All analysis was performed using Microsoft Excel software and Statistical Package for Social Sciences (SPSS for Windows, Version 20.0. Chicago, Illinois, USA, SPSS Inc.). P < 0.05 was taken as statistically significant in all aspects. Descriptive statistics were applied with the calculation of mean and standard deviation. On the parametric test “Chi-square test” or “Fisher's exact t-test” was administered to compare between the groups.

   Results Top

A total of eighty patients were enrolled. Among them, 36.25% and 40% had moderate and very large effect on the quality of life [Table 1]. On comparing the mean DLQI score between vitiligo cases and healthy controls, we found higher DLQI score in vitiligo patients (9.68 ± 5.24) compared to control group (1.36 ± 1.37) P < 0.0001. Among the total sample, we found 19 cases (23.75%) and 5 control (6.25%) were depressed. Among them, 68.42% had mild depression, whereas 31.57% had moderate depression. In the control group, all five patients had mild depression [Table 2]. Similarly, the mean HAM-D score of the study patients was (8.20 ± 3.99) which was significantly higher than in the control group (3.26 ± 1.91) P < 0.0001.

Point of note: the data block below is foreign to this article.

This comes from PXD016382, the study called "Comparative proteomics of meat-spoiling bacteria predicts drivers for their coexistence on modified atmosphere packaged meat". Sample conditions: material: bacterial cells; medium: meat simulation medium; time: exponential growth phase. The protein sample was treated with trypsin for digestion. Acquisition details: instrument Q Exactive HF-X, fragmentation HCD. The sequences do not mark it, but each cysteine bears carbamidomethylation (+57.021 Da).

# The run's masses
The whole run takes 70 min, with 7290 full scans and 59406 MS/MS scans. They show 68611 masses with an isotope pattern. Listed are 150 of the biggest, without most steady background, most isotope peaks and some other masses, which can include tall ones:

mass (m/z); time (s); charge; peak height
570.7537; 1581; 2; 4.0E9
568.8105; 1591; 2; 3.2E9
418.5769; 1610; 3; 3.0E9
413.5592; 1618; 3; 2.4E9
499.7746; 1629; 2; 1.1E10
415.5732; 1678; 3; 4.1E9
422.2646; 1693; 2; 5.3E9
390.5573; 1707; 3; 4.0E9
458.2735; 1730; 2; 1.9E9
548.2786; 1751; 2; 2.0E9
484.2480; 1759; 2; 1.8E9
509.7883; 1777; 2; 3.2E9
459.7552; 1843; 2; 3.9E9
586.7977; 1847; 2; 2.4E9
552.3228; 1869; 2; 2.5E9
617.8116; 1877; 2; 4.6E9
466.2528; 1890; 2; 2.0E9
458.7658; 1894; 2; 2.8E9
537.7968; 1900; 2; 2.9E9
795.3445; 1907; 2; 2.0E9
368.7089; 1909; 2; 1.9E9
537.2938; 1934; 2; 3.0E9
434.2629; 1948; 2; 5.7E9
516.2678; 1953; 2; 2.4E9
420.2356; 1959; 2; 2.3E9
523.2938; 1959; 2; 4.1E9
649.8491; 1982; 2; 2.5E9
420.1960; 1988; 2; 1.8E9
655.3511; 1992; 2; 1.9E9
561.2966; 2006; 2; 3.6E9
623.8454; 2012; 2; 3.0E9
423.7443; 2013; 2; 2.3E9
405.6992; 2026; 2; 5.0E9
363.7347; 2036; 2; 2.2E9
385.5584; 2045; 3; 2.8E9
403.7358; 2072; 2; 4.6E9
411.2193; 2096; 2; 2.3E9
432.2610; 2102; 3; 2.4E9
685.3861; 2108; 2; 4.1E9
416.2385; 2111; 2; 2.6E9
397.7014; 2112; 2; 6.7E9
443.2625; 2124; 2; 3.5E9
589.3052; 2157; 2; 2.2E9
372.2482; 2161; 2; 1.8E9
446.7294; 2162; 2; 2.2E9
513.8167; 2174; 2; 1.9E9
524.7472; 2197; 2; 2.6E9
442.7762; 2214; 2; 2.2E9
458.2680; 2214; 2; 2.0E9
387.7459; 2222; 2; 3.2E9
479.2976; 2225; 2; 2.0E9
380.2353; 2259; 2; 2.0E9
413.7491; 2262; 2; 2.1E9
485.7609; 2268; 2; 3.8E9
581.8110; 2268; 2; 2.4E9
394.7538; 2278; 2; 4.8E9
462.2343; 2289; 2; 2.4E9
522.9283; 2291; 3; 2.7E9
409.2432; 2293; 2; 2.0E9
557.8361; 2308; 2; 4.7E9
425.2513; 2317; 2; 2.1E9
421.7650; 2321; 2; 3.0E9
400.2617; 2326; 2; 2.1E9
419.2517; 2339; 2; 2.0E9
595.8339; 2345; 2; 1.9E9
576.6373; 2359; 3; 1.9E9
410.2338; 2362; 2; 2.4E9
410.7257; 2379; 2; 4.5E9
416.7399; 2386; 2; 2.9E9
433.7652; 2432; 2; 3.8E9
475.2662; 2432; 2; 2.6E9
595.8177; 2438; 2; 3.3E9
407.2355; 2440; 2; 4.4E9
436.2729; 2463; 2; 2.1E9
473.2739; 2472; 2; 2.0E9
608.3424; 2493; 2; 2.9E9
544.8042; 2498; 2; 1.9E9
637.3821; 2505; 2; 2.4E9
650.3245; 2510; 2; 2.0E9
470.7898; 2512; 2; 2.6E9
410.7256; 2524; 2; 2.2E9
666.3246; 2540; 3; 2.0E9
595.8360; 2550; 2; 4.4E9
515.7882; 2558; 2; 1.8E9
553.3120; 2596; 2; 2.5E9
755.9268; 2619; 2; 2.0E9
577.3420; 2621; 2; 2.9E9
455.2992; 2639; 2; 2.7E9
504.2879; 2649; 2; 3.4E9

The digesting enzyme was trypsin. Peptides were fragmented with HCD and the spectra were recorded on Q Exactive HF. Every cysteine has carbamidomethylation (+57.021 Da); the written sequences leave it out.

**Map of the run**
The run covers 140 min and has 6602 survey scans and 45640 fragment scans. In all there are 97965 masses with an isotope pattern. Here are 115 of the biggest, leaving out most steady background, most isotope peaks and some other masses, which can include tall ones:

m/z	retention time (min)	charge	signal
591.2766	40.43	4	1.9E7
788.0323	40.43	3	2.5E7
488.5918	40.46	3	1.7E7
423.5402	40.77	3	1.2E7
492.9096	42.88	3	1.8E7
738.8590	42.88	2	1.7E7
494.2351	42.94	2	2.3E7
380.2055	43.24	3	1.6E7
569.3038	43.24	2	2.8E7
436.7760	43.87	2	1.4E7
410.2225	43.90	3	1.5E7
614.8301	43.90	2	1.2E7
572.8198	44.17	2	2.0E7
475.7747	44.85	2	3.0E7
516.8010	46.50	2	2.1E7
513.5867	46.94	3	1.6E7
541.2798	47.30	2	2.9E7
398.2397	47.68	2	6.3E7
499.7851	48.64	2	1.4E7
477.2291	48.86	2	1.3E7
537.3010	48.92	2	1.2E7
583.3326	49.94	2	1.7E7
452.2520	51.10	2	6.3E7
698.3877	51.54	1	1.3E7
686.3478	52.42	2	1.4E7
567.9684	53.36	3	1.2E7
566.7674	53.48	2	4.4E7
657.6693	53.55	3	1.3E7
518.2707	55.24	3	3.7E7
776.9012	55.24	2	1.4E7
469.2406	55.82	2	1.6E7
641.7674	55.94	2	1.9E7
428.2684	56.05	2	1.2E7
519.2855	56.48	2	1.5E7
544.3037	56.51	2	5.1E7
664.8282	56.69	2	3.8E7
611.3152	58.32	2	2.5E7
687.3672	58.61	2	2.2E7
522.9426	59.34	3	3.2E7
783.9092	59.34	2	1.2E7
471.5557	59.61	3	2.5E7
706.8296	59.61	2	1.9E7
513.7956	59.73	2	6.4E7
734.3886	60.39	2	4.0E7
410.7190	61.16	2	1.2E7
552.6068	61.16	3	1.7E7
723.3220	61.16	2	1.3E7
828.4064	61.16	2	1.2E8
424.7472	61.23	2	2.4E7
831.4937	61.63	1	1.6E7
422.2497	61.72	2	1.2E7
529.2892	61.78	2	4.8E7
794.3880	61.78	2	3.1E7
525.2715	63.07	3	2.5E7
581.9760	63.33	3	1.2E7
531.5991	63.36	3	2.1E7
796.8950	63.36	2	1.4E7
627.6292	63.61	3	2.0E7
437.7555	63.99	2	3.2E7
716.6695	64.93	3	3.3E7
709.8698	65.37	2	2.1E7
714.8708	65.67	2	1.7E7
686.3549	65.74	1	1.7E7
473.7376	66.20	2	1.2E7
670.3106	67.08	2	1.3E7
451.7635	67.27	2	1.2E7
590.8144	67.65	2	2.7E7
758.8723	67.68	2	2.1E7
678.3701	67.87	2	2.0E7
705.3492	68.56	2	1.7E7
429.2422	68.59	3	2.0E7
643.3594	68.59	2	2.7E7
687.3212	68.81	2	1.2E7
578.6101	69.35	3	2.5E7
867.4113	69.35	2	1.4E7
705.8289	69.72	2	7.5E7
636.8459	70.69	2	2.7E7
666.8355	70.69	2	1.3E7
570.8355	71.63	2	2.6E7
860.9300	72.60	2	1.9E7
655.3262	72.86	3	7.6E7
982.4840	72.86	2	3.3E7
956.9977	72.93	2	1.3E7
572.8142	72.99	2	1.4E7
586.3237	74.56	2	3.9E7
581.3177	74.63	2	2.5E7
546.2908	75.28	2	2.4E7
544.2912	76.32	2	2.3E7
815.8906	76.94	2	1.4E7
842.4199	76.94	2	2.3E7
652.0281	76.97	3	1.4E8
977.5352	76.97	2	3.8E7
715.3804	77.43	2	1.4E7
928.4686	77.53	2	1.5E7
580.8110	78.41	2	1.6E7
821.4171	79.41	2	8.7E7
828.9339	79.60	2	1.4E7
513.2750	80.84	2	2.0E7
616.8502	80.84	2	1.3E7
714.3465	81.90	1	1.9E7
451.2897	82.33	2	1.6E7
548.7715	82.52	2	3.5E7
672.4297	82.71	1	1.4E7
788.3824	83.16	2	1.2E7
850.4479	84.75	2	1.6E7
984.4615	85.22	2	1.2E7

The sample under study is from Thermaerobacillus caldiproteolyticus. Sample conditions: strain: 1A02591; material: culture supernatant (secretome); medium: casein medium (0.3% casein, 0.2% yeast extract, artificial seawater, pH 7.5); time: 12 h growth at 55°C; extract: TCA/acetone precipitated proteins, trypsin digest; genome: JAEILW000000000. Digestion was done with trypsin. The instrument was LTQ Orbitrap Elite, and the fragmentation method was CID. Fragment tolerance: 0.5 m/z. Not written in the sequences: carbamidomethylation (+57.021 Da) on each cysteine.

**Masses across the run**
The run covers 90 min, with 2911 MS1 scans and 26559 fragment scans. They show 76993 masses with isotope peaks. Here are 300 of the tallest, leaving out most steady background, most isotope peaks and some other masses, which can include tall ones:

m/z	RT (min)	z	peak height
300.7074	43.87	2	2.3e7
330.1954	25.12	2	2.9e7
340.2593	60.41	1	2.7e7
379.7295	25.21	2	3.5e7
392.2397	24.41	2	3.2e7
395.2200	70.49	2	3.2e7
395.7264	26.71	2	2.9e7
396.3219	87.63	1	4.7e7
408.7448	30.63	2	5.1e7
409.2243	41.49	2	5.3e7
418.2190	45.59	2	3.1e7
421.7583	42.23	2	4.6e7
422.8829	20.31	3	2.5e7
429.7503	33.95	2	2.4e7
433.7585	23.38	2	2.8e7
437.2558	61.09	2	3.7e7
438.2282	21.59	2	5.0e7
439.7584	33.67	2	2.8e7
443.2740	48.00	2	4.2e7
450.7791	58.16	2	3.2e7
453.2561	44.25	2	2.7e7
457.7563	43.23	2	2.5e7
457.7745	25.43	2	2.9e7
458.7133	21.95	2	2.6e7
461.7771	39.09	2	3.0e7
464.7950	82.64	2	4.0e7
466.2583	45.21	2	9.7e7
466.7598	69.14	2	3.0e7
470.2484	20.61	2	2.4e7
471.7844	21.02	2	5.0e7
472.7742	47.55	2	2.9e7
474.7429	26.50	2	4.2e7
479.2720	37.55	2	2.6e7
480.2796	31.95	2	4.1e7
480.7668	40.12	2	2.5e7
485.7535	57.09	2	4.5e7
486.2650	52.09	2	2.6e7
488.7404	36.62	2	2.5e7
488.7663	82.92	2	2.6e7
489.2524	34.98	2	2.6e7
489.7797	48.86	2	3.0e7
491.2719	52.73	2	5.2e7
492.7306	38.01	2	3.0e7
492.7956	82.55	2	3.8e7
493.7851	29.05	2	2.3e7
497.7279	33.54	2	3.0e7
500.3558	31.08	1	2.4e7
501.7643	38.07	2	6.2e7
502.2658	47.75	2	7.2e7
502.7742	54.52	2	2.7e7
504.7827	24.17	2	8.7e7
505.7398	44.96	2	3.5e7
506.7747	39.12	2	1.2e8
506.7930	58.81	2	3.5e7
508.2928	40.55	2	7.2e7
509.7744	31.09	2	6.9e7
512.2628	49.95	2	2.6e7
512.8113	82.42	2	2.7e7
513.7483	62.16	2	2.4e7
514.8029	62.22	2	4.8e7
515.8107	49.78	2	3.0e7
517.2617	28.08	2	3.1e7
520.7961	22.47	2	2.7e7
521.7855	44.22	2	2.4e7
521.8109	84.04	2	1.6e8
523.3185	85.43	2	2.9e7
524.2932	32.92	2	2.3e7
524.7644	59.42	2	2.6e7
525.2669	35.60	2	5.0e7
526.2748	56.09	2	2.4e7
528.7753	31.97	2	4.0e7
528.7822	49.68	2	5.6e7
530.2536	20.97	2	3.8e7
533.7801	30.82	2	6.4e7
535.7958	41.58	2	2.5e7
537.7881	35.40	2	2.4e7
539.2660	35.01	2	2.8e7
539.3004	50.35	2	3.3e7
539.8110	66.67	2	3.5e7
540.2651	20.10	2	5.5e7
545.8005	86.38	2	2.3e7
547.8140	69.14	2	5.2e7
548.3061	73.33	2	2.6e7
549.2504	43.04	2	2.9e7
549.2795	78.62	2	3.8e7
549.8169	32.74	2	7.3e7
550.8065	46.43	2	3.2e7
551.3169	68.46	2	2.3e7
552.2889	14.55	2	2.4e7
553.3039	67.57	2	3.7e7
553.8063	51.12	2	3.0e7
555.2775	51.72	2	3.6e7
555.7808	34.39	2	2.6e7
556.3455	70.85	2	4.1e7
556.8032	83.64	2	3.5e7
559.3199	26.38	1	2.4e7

Table 1: Distribution of dermatology life quality index score and quality of life affected according to study and control group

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Table 2: Presence and severity of depression in cases and controls